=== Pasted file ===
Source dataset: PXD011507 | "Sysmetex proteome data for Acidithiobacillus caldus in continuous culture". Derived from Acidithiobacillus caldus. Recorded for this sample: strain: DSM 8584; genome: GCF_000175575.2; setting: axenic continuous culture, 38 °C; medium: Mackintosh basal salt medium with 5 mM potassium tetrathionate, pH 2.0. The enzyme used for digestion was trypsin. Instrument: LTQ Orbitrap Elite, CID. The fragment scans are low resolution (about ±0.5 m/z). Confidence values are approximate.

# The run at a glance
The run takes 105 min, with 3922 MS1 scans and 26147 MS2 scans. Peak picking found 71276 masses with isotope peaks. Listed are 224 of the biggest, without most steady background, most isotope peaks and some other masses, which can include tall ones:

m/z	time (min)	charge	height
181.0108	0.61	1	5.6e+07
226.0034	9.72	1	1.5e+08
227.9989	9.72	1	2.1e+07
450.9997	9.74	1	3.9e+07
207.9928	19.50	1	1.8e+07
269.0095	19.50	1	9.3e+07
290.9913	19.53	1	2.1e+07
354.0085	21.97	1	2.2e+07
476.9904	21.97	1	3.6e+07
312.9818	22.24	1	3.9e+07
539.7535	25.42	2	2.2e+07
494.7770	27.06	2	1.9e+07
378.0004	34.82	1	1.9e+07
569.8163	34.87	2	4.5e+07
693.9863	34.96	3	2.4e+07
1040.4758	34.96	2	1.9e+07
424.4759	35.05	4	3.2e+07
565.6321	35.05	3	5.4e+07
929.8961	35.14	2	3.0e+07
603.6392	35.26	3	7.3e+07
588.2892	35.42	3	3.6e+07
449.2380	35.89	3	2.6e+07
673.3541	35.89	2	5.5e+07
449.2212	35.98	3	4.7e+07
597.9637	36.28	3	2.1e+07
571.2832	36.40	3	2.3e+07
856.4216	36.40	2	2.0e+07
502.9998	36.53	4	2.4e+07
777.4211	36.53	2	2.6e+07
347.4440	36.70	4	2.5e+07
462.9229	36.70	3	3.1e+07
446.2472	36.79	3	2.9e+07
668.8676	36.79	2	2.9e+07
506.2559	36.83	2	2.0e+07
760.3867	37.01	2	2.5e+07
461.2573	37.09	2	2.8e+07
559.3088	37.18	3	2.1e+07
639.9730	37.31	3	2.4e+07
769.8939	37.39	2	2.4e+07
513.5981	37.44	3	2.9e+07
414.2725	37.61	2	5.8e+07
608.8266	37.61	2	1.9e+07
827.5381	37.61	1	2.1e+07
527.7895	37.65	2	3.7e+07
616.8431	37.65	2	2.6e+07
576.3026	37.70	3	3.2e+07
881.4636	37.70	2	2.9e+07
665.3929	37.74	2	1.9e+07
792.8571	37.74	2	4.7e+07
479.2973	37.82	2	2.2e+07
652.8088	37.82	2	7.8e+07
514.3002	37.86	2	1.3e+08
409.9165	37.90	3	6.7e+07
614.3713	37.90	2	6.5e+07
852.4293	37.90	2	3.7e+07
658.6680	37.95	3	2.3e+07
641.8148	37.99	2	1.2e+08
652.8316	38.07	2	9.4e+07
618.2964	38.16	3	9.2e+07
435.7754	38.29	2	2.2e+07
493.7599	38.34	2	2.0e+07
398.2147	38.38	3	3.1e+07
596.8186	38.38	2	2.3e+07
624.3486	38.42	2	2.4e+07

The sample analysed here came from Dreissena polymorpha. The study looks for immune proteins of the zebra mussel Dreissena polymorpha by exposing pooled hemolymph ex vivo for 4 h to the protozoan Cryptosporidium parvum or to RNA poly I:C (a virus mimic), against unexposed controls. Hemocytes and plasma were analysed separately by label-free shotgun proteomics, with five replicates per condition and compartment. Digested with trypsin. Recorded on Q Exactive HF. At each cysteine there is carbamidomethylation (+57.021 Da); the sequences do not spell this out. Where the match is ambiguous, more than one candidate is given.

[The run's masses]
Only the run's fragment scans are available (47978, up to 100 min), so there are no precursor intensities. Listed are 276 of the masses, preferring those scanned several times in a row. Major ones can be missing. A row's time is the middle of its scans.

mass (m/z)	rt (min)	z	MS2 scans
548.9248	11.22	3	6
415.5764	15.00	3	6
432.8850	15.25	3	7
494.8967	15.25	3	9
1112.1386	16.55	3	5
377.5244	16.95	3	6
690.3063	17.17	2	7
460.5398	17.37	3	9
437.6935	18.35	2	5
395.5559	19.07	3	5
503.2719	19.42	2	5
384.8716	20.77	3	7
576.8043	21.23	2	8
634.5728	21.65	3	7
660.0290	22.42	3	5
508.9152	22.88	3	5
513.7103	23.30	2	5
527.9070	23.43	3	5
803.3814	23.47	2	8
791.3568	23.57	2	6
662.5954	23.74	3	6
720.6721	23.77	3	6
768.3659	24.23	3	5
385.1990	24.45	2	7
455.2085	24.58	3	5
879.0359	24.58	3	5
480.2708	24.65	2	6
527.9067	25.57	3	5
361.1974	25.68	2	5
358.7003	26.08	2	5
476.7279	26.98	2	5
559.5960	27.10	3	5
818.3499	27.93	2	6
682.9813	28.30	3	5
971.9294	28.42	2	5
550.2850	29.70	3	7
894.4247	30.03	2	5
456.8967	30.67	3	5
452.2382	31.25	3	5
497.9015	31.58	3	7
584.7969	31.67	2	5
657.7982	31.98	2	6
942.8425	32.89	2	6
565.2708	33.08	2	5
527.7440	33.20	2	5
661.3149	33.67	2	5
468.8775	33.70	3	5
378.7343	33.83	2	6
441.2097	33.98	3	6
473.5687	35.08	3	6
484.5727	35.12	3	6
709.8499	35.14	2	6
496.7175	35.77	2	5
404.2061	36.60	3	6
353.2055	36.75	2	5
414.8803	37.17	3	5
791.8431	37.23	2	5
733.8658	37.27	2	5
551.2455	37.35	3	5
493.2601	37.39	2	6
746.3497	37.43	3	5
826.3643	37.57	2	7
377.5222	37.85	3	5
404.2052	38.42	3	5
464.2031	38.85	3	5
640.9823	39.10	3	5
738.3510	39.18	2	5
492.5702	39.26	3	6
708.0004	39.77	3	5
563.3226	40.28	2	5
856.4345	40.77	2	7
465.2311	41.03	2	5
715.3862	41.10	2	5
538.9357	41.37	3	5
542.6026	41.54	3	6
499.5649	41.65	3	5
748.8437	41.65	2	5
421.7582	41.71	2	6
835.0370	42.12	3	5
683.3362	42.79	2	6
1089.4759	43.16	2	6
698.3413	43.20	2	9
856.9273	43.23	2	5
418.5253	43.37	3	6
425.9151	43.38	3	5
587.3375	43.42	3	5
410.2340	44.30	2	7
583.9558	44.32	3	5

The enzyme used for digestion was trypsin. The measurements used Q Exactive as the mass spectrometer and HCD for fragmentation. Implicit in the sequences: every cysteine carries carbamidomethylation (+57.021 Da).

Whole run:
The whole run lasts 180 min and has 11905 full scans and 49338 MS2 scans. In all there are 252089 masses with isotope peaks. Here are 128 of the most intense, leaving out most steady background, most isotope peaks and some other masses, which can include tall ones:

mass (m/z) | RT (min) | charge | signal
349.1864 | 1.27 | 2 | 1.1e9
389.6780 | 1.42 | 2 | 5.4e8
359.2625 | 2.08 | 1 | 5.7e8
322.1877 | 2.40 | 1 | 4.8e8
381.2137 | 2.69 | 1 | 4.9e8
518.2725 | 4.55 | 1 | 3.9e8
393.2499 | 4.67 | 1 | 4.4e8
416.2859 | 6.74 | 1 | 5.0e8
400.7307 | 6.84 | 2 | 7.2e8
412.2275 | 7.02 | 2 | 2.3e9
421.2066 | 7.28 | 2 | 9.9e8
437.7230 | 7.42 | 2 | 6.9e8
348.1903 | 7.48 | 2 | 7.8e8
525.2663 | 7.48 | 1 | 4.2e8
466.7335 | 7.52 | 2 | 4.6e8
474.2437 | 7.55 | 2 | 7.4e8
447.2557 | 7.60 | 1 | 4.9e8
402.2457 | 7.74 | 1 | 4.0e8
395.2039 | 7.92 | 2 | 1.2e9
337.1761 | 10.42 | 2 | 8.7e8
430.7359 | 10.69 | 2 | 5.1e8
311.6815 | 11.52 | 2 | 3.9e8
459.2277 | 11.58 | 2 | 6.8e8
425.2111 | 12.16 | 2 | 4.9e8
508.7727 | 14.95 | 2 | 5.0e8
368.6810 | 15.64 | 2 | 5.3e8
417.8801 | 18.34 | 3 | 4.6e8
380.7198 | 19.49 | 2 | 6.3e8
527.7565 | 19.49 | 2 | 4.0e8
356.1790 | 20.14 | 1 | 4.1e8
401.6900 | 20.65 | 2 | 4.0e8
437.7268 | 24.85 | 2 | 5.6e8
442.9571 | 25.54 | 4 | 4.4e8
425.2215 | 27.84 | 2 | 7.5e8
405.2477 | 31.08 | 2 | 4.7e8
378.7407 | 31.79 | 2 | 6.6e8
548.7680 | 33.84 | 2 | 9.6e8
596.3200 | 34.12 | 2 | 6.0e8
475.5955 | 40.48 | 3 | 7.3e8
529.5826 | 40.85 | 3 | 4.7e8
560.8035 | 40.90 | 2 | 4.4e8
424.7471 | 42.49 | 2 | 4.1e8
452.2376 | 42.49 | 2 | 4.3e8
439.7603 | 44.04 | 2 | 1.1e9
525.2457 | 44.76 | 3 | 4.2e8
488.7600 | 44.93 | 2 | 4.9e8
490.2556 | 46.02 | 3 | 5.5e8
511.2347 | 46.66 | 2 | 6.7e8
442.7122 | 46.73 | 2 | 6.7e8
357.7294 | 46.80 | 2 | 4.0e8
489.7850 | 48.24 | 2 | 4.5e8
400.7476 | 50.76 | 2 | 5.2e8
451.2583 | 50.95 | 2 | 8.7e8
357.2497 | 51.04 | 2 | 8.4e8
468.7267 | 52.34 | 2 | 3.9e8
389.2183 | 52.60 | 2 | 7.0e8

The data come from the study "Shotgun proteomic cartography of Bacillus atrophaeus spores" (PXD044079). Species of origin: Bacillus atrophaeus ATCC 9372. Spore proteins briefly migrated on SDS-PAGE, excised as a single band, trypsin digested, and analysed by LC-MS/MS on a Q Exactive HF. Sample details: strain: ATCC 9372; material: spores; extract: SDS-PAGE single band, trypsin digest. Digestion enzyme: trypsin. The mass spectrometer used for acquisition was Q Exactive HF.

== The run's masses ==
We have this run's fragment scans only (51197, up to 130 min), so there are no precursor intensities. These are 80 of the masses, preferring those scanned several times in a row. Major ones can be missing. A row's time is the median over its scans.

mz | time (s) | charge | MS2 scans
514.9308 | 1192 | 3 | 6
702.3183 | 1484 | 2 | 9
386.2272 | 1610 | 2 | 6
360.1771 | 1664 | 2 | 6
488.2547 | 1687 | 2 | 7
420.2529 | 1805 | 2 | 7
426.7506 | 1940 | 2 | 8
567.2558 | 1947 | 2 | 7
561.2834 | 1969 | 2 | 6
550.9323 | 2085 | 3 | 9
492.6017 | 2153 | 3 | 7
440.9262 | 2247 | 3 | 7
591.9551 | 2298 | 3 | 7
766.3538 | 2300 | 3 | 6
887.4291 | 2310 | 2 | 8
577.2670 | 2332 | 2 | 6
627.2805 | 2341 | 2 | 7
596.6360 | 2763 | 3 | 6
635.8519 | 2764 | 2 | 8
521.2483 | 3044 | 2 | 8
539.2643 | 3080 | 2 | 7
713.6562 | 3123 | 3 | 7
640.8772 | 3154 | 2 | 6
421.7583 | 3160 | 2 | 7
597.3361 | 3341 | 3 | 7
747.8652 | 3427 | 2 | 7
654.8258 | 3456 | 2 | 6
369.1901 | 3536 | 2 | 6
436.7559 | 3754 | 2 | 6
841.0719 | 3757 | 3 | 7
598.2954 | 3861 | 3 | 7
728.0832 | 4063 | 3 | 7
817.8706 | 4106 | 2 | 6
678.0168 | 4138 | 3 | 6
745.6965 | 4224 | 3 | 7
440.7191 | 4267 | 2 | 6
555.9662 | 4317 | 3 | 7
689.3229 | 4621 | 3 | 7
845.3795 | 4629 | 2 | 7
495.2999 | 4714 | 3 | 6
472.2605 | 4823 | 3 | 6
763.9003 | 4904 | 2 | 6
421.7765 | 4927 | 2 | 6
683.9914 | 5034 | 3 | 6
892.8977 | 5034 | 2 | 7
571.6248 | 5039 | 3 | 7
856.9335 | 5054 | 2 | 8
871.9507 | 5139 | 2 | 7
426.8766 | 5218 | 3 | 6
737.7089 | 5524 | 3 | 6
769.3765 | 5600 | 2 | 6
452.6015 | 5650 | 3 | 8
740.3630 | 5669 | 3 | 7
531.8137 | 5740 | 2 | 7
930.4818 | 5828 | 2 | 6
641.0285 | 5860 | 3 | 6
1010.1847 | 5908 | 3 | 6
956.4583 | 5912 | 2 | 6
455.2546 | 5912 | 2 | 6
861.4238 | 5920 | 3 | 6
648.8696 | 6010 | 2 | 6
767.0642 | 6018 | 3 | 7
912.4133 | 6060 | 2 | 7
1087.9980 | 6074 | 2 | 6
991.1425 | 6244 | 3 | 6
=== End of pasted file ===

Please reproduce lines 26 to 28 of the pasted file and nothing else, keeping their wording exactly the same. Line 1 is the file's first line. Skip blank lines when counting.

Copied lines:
449.2380	35.89	3	2.6e+07
673.3541	35.89	2	5.5e+07
449.2212	35.98	3	4.7e+07